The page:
Imagine there is a big ticket event happening right now in another part of the world. Unfortunately you cannot be there but you really want to find out what’s going on there. You could wait till the reports are published after the event, but wouldn’t it be better if you could find out right now what is happening? Or maybe you are researching an article or a blog post. Would it not help to know what people are interested in right now rather than what interested them in the past? Welcome to the world of real-time search.
What is real-time search?
The Web today is growing at a rapid pace. And so is the volume of information. Digest this: 35 hours worth of video is uploaded on YouTube every minute; thousands of tweets are published every minute. Web search helps us find information on any topic that is of interest to us. With a caveat. The results are a snapshot of a time in the past even though sophisticated Web crawlers can index information fairly quickly—so it is still not what can be called “real time”.
Here and now: How do you find out what’s happening?
Real-time search essentially enables us to discover information that is happening right now. And this should not be applicable to blog posts or articles that went live now. It is about someone sending an update from that event, or posting images right away to Flickr.
Generic search for the most part did not have the ability to provide us with this information. But the popularity of social and information networks has changed all this. Updates on Twitter and Facebook are in real time. Both Google (http://google.com/realtime) and Bing (http://bing.com/social) now have access to this data and allow you to search through it. They do not really rank the results, however. Both provide a live updating stream of results related to your search results.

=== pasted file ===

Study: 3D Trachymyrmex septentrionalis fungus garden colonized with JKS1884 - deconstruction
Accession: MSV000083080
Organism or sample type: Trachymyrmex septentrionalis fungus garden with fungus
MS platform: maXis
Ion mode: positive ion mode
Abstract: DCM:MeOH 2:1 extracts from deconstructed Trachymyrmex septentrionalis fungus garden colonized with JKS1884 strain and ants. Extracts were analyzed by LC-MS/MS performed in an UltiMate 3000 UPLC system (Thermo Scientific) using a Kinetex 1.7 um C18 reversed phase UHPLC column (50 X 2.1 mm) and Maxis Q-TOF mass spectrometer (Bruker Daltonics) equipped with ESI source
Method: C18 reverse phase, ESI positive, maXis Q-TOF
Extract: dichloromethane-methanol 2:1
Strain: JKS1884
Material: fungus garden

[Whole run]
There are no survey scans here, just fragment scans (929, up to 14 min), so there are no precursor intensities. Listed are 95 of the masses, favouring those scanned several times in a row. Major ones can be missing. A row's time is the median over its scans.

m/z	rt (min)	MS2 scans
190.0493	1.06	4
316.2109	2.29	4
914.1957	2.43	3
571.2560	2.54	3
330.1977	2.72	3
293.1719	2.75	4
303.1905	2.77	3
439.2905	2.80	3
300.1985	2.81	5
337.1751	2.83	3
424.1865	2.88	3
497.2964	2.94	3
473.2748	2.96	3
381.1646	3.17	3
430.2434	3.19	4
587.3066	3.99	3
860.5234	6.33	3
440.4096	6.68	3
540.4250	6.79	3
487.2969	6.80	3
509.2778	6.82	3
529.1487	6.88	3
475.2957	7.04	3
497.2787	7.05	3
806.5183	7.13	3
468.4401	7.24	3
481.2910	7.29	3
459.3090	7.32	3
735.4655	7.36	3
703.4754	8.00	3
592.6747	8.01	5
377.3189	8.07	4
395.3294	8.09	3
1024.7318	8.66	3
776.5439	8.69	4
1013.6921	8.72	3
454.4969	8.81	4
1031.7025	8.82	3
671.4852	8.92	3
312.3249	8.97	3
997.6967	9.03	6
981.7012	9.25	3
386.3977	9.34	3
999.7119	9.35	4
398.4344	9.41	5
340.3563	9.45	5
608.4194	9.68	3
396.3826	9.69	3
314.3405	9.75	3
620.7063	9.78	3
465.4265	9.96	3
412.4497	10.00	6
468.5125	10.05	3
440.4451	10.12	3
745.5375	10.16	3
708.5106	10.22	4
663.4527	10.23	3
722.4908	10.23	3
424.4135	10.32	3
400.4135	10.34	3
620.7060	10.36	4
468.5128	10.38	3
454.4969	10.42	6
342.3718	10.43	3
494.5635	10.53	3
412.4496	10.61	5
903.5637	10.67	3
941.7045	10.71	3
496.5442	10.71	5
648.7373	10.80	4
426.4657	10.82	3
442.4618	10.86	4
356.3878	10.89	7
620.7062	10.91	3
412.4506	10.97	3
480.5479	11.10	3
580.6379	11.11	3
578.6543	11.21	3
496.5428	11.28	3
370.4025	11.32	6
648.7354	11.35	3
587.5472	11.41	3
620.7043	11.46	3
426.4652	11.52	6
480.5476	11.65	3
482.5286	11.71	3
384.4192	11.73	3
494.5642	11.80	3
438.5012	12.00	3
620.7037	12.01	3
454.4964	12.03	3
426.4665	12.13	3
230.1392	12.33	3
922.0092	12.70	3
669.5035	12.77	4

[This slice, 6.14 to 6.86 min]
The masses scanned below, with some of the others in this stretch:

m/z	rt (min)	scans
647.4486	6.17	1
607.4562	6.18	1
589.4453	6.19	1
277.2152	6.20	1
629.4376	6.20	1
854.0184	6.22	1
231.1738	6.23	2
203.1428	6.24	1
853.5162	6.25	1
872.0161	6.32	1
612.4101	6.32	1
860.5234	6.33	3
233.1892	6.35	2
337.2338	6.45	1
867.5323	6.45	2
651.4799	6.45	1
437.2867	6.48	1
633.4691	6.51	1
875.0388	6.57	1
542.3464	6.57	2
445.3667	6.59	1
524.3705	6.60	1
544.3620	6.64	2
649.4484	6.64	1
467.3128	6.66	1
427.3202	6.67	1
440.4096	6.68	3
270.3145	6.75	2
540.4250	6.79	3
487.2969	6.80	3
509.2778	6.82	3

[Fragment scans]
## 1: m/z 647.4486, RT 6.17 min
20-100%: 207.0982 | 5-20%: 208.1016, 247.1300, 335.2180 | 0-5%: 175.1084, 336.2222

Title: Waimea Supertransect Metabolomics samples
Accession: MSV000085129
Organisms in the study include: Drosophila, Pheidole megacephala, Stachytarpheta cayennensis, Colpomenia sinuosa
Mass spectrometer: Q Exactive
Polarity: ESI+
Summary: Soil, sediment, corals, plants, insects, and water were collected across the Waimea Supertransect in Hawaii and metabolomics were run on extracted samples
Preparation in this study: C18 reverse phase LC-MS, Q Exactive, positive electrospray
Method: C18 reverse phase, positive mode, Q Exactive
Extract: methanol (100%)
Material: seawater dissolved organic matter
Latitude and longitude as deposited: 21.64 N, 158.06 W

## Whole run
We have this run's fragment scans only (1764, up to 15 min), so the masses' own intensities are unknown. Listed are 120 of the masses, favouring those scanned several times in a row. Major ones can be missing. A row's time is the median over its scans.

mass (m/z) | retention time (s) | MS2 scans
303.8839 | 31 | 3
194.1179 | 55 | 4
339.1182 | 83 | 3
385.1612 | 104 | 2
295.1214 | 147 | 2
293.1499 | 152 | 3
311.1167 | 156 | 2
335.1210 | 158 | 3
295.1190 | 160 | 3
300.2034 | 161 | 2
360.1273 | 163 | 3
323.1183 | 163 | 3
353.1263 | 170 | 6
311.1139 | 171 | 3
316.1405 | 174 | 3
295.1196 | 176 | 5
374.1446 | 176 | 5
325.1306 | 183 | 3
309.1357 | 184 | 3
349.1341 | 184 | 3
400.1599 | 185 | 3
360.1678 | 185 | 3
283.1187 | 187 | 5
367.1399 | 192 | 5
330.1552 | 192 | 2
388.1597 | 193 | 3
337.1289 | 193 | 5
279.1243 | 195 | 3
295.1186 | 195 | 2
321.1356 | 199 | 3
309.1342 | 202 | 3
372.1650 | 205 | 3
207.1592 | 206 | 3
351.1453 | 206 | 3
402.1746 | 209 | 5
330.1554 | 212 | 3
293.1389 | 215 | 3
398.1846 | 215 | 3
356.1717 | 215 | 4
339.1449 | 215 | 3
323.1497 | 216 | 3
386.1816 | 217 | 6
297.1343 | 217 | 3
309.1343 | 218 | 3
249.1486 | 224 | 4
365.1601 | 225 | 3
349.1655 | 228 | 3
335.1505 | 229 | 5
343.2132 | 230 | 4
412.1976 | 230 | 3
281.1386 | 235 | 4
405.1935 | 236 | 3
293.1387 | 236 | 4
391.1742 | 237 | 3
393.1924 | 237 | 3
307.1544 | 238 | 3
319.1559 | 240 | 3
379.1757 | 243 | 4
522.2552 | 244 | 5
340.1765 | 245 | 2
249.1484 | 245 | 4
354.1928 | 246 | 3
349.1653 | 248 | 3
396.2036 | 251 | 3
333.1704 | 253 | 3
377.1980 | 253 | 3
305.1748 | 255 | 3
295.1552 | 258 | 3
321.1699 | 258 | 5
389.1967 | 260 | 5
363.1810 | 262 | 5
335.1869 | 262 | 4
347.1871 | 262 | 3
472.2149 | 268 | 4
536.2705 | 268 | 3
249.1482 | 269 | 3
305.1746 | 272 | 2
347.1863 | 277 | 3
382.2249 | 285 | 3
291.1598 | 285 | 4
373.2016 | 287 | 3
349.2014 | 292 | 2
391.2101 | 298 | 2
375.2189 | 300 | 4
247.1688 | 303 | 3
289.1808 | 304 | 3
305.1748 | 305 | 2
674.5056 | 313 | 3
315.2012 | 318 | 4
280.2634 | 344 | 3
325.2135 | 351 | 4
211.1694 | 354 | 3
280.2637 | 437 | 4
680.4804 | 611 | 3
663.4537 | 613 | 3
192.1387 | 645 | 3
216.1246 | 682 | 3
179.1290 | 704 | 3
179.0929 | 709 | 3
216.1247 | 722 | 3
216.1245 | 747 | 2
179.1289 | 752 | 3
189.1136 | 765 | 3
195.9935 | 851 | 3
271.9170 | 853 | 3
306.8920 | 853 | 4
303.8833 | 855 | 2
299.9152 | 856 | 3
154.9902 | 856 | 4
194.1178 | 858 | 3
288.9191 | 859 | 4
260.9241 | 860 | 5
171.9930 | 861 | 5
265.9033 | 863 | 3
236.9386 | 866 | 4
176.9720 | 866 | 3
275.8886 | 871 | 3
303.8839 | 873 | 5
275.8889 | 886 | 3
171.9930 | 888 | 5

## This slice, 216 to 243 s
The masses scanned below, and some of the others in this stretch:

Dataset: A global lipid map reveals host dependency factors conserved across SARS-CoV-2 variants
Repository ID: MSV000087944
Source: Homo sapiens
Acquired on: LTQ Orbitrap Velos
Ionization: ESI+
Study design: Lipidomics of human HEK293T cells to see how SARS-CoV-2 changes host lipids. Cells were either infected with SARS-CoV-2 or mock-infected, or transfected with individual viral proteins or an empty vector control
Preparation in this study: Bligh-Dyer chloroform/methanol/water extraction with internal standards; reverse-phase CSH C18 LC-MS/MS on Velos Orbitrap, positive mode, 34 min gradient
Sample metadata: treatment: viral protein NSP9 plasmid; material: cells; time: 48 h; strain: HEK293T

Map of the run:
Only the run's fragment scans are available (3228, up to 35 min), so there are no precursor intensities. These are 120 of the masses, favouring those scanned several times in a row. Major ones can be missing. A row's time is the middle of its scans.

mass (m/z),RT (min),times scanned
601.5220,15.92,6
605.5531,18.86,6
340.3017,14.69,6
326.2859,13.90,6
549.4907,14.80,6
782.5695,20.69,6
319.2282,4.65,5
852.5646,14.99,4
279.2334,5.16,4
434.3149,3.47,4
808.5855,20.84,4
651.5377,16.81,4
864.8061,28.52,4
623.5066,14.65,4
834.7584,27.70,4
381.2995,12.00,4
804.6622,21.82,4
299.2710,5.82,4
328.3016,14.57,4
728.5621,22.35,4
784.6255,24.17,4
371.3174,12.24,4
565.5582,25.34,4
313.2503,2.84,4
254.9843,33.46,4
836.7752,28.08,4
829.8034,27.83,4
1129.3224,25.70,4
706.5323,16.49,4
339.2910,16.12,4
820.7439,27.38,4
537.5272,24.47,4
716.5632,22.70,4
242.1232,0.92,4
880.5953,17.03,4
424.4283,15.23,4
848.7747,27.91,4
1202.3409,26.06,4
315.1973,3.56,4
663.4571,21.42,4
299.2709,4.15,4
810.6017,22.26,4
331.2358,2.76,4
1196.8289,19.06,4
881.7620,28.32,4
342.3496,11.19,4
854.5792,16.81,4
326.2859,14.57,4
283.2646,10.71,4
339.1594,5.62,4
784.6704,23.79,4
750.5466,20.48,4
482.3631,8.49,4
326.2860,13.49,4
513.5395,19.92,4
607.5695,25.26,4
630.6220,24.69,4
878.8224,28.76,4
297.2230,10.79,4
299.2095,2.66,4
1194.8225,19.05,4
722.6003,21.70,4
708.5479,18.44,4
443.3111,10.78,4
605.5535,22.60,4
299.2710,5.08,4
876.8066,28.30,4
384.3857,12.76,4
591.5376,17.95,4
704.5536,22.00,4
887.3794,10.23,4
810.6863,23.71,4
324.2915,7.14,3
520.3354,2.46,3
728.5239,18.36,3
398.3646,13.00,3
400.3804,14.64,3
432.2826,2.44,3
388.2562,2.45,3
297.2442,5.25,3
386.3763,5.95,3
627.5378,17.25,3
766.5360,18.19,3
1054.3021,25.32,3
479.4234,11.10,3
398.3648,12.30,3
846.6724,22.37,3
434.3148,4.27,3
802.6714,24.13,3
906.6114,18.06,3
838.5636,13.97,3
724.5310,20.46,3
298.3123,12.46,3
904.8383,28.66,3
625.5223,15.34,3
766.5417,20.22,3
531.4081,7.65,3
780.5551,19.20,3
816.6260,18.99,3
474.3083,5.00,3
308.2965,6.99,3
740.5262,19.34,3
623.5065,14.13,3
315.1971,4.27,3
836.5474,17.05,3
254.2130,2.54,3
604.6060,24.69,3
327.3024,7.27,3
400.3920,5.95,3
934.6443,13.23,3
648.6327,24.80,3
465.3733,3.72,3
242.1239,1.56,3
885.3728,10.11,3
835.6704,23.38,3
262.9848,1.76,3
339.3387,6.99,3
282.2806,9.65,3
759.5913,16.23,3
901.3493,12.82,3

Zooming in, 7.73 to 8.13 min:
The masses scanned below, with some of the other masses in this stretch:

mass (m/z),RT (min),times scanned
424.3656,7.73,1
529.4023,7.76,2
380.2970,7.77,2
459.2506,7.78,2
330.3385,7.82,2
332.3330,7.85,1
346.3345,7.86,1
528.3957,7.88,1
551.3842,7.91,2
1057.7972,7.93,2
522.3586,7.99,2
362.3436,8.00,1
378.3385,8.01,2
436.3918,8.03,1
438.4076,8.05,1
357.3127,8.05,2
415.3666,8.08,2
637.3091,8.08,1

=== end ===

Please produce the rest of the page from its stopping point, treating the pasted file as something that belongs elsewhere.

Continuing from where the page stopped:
Twitter search results too provide a live updating stream related to your search term. But it is plagued with the same problems as Google and Bing. Spam. Primarily because the ranking criterion is the publish time of tweets. But we can expect this to change in the near future. With Twitter analytics rolling out soon, we can expect some authority-based ranking. And since Twitter has the most complete access to its data, it would be wrong to dismiss it despite the shortcomings.
Topsy (www.topsy.com) is one service that helps us get past the failures of Twitter search. Topsy indexes and ranks results based on identified influential conversations (as determined by their algorithm). This goes a long way in separating the noise from the results. Since Topsy indexes all tweets and archives them, it is also most likely to find information that is not necessarily new. You can also filter the results on multiple criteria, such as latest results, popularity in the past hour, day, week, month, and all time. You can also choose to see updates from experts as determined by their algorithm.
Besides Twitter updates, Collecta (http://collecta.com/) also monitors the update streams of popular sites such as Wordpress, YouTube, Flickr and TwitPic. Results can be filtered by stories, comments on blog posts, updates or media type. This makes Collecta unique among the lot in that it can search through media updates as well.
The big difference with Facebook is that you need to be logged in to search. And then too there is no easy way to search just through the status updates. Once you search for the term of your interest you need to filter the results by “Posts by Friends” or “Posts by Everyone” that appear on the left-hand pane on the results page. Of course, the updates you see depend on the privacy setting of the person posting the update. But Facebook does allow you to concentrate on results from within your social graph. Something that is missing from the other services.
Real-time search is still a developing field that depends primarily on only one signal—publish time—to rank results. But as the area evolves and signals such as author influence and content relevance are included in the ranking algorithm, it will become an even more intriguing and useful way to search for information.
Write to us at firstname.lastname@example.org